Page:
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urban planning


former CEO of Argent Group PLC argues “public spaces and parts of cities where families with young children choose to visit signal better than any marketing material that an area is clean, safe and fun! Retail, leisure and business occupiers increasingly recognise that this is good for business.” In 2016-2017 Leeds City Council set up a series of pop-up parks around the city centre; families who visited the parks said they would spend more time in the city if there were more, similar spaces. Child-friendly urban planning also makes


cities safer for everyone. A number of the case studies in the report show the striking effect of reducing traffic. After the implementation of a School Zone Improvement Project in South Korea, which introduced car-free zones and speed restrictions, children’s traffic fatalities were reduced by 95 per cent between 1998 and 2012.


conclusions If the needs of children really are being considered in urban planning, then children need to have an input into how these plans are implemented. The Belfast Healthy Cities project asked 7,000 children what they did not like about their neighbourhoods and what they would change, with the results forming major


changes to redevelopment proposals for the city, challenging the traditional assumption that adults know best. Without first consulting the children about the changes they think should be made, it is impossible to perceive the actual impact of those changes once they’ve been made, the project argues. The majority of people will be living in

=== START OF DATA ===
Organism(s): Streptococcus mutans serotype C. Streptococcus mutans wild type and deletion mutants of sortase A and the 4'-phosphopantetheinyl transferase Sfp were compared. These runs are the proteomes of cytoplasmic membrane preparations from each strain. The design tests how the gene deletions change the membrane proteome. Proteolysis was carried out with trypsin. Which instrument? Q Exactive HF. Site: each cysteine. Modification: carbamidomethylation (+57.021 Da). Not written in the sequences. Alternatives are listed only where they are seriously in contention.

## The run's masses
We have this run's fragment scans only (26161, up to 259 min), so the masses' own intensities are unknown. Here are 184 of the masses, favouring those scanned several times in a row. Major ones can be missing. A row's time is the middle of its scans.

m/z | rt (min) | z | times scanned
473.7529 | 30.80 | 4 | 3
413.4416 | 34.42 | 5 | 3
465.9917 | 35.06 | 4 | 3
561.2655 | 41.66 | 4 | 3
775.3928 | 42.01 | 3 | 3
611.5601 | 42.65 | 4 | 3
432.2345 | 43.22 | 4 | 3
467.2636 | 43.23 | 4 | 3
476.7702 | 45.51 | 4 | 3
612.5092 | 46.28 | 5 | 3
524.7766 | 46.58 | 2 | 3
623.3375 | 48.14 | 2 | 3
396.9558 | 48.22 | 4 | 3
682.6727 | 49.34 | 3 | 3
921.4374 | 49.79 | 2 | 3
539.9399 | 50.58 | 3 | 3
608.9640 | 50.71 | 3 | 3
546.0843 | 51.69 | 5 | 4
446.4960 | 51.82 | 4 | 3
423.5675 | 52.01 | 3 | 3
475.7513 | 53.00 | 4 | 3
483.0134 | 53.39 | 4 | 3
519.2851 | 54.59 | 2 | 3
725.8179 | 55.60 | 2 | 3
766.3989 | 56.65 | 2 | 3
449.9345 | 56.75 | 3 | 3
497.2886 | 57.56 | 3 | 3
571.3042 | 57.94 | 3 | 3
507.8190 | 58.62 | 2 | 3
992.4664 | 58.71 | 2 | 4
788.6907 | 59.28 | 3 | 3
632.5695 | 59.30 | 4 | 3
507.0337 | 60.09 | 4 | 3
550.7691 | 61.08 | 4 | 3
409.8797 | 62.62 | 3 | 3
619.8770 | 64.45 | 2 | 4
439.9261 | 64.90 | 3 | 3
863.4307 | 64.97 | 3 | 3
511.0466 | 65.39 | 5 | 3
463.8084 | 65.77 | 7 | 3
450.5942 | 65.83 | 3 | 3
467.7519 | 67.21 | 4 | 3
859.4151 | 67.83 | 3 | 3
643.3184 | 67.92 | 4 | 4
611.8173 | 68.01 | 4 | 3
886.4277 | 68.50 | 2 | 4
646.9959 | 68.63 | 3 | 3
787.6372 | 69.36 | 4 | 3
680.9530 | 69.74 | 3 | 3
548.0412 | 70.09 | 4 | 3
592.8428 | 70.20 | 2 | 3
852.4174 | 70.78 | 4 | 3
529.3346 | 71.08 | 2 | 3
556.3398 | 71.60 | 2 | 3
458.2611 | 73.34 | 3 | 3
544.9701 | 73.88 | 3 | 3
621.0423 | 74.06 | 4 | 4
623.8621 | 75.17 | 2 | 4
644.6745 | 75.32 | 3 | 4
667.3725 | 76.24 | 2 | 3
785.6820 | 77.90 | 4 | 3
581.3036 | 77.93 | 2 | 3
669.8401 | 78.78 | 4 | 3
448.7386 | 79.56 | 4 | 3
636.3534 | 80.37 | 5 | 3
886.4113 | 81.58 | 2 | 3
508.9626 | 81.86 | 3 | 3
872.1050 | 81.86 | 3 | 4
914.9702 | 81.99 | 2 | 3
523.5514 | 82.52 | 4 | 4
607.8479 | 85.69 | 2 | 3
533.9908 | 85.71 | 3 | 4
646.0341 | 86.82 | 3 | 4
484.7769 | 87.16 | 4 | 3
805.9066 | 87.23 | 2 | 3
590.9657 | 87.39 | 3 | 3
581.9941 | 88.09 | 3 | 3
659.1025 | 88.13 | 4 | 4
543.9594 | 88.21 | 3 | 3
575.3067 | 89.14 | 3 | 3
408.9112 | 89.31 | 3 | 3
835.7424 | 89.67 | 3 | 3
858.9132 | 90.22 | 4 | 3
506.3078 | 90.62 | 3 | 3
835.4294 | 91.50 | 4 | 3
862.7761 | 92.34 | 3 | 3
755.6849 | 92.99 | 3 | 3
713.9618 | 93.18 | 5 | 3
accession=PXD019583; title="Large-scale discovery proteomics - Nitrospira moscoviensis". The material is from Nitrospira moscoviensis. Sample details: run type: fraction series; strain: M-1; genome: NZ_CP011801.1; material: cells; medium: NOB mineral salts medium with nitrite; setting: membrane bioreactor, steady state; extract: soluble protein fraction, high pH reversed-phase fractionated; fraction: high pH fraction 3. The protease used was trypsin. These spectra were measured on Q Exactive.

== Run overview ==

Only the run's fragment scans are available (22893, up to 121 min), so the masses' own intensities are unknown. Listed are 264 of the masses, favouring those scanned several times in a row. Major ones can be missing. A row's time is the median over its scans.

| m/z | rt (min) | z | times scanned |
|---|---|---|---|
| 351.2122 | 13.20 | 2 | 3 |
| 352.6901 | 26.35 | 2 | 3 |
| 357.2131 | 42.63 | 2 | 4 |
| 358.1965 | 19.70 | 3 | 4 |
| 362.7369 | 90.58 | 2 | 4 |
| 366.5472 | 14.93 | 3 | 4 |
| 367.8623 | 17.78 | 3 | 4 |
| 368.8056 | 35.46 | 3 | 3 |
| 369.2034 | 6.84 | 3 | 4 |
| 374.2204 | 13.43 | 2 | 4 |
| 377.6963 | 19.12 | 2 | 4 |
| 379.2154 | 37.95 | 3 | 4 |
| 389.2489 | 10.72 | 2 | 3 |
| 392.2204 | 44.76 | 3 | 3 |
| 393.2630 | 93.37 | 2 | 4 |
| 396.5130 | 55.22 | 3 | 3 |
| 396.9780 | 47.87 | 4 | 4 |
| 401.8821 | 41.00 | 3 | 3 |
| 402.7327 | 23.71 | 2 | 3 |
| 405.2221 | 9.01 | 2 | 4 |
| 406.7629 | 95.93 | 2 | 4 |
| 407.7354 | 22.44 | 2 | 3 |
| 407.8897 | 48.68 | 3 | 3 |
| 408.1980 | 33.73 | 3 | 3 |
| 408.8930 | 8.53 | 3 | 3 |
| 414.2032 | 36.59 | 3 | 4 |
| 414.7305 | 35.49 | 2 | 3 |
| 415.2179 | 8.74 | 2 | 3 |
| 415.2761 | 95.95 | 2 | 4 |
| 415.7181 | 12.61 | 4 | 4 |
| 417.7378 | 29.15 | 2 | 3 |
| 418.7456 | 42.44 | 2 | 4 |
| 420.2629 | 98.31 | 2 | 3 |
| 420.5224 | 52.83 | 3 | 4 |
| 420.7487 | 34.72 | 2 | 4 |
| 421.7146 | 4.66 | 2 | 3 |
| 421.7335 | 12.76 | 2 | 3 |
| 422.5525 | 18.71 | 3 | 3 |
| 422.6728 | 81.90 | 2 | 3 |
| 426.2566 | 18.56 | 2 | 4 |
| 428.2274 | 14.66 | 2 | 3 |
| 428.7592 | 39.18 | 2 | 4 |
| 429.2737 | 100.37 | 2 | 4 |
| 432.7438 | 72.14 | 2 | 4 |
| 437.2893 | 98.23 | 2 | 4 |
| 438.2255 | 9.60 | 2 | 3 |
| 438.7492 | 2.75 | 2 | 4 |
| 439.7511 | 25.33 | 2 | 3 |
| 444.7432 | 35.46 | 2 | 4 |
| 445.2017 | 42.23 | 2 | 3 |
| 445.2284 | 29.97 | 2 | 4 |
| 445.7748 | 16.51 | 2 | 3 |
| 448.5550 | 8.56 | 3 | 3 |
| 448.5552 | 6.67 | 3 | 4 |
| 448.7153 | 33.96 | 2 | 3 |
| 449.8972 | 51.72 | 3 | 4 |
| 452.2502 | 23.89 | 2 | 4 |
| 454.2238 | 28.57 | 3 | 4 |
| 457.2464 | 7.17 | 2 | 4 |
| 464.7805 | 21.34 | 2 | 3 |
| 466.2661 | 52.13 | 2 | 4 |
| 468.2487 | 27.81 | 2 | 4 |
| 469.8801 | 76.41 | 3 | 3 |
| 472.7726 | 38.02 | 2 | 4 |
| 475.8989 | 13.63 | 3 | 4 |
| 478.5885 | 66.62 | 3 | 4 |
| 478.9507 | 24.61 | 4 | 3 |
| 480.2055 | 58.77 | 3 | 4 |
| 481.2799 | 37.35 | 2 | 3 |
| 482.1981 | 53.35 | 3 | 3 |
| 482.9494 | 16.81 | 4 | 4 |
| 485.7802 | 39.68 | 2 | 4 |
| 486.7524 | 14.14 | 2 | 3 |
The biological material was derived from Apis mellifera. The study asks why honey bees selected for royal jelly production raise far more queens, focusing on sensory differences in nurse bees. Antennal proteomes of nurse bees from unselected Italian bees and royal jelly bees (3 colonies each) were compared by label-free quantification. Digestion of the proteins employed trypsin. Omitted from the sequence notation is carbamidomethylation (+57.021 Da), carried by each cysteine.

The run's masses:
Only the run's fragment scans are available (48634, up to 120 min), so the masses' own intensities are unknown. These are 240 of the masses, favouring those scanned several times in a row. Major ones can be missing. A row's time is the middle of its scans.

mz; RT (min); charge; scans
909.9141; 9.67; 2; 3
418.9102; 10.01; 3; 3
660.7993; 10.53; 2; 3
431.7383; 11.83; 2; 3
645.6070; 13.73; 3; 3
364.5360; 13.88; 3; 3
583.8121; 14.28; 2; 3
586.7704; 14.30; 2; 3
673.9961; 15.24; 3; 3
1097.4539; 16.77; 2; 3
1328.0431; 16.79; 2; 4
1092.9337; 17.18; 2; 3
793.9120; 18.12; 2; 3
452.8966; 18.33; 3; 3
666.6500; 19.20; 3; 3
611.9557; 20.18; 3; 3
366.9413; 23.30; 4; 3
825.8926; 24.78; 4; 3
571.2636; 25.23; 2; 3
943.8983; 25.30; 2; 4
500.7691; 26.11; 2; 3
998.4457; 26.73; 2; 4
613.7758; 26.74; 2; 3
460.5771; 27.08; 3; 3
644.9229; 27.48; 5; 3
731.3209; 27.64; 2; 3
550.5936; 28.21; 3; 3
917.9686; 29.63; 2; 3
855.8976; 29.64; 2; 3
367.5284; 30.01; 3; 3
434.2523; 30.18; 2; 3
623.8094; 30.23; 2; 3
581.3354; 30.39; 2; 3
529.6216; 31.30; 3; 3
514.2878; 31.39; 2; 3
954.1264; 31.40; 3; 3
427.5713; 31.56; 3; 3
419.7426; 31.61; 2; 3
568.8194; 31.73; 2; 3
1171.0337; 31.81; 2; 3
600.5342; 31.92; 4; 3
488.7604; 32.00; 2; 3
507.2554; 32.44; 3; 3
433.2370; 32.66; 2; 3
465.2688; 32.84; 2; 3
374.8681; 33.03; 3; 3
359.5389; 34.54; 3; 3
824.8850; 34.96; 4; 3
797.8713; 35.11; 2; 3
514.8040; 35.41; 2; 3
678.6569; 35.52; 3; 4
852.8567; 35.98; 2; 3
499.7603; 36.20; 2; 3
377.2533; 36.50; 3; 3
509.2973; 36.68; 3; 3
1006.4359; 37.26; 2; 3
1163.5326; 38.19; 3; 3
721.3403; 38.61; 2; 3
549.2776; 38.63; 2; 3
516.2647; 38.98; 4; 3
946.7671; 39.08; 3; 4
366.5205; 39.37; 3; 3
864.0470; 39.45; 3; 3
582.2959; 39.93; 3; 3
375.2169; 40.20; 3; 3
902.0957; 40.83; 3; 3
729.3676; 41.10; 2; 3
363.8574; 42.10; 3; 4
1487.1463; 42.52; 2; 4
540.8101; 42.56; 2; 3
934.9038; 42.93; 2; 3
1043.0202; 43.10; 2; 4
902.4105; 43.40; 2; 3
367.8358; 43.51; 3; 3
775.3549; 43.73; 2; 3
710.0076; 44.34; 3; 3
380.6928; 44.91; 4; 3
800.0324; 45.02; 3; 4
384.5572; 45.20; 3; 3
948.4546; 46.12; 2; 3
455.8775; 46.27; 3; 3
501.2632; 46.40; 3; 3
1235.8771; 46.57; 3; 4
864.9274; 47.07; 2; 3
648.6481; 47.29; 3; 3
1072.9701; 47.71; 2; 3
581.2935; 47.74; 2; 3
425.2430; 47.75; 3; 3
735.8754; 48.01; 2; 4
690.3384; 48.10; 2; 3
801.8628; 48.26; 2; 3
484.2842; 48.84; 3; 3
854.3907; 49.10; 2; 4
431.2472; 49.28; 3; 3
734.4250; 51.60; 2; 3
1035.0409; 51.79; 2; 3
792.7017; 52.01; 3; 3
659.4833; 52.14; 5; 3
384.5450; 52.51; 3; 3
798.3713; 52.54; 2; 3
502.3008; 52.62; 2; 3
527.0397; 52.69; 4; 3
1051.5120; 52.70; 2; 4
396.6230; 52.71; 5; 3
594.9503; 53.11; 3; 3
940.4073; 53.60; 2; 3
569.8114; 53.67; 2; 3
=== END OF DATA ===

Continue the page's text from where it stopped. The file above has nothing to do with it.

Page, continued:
cities in the future, and if they are planned with the needs of children in mind they will be much better places to live in. Child- friendly urban planning seeks to build


greener cities with less room for traffic and more room for recreation. Arup’s report stresses that urban regeneration needs to be a product of evidence-based research and as a result the changes should be co- designed by children. This level of involvement not only allows children to see the impact they can have on their own cities, but also gives them the chance to develop skills, engage in teamwork and to design and build a city that is tailored to their needs and to the needs of future generations.


1Based on the United Nations Convention on the Rights of the Child, children are defined as people aged 0-17 years.


www.arup.com www.driversofchange.com #urbanchildhoods


16 leisuredab.co.uk


Image: Playground Ideas


Image: Juninatt, Shutterstock


Image: Dickson Phua Singapore, BY-NC-ND 2.0


Image: 880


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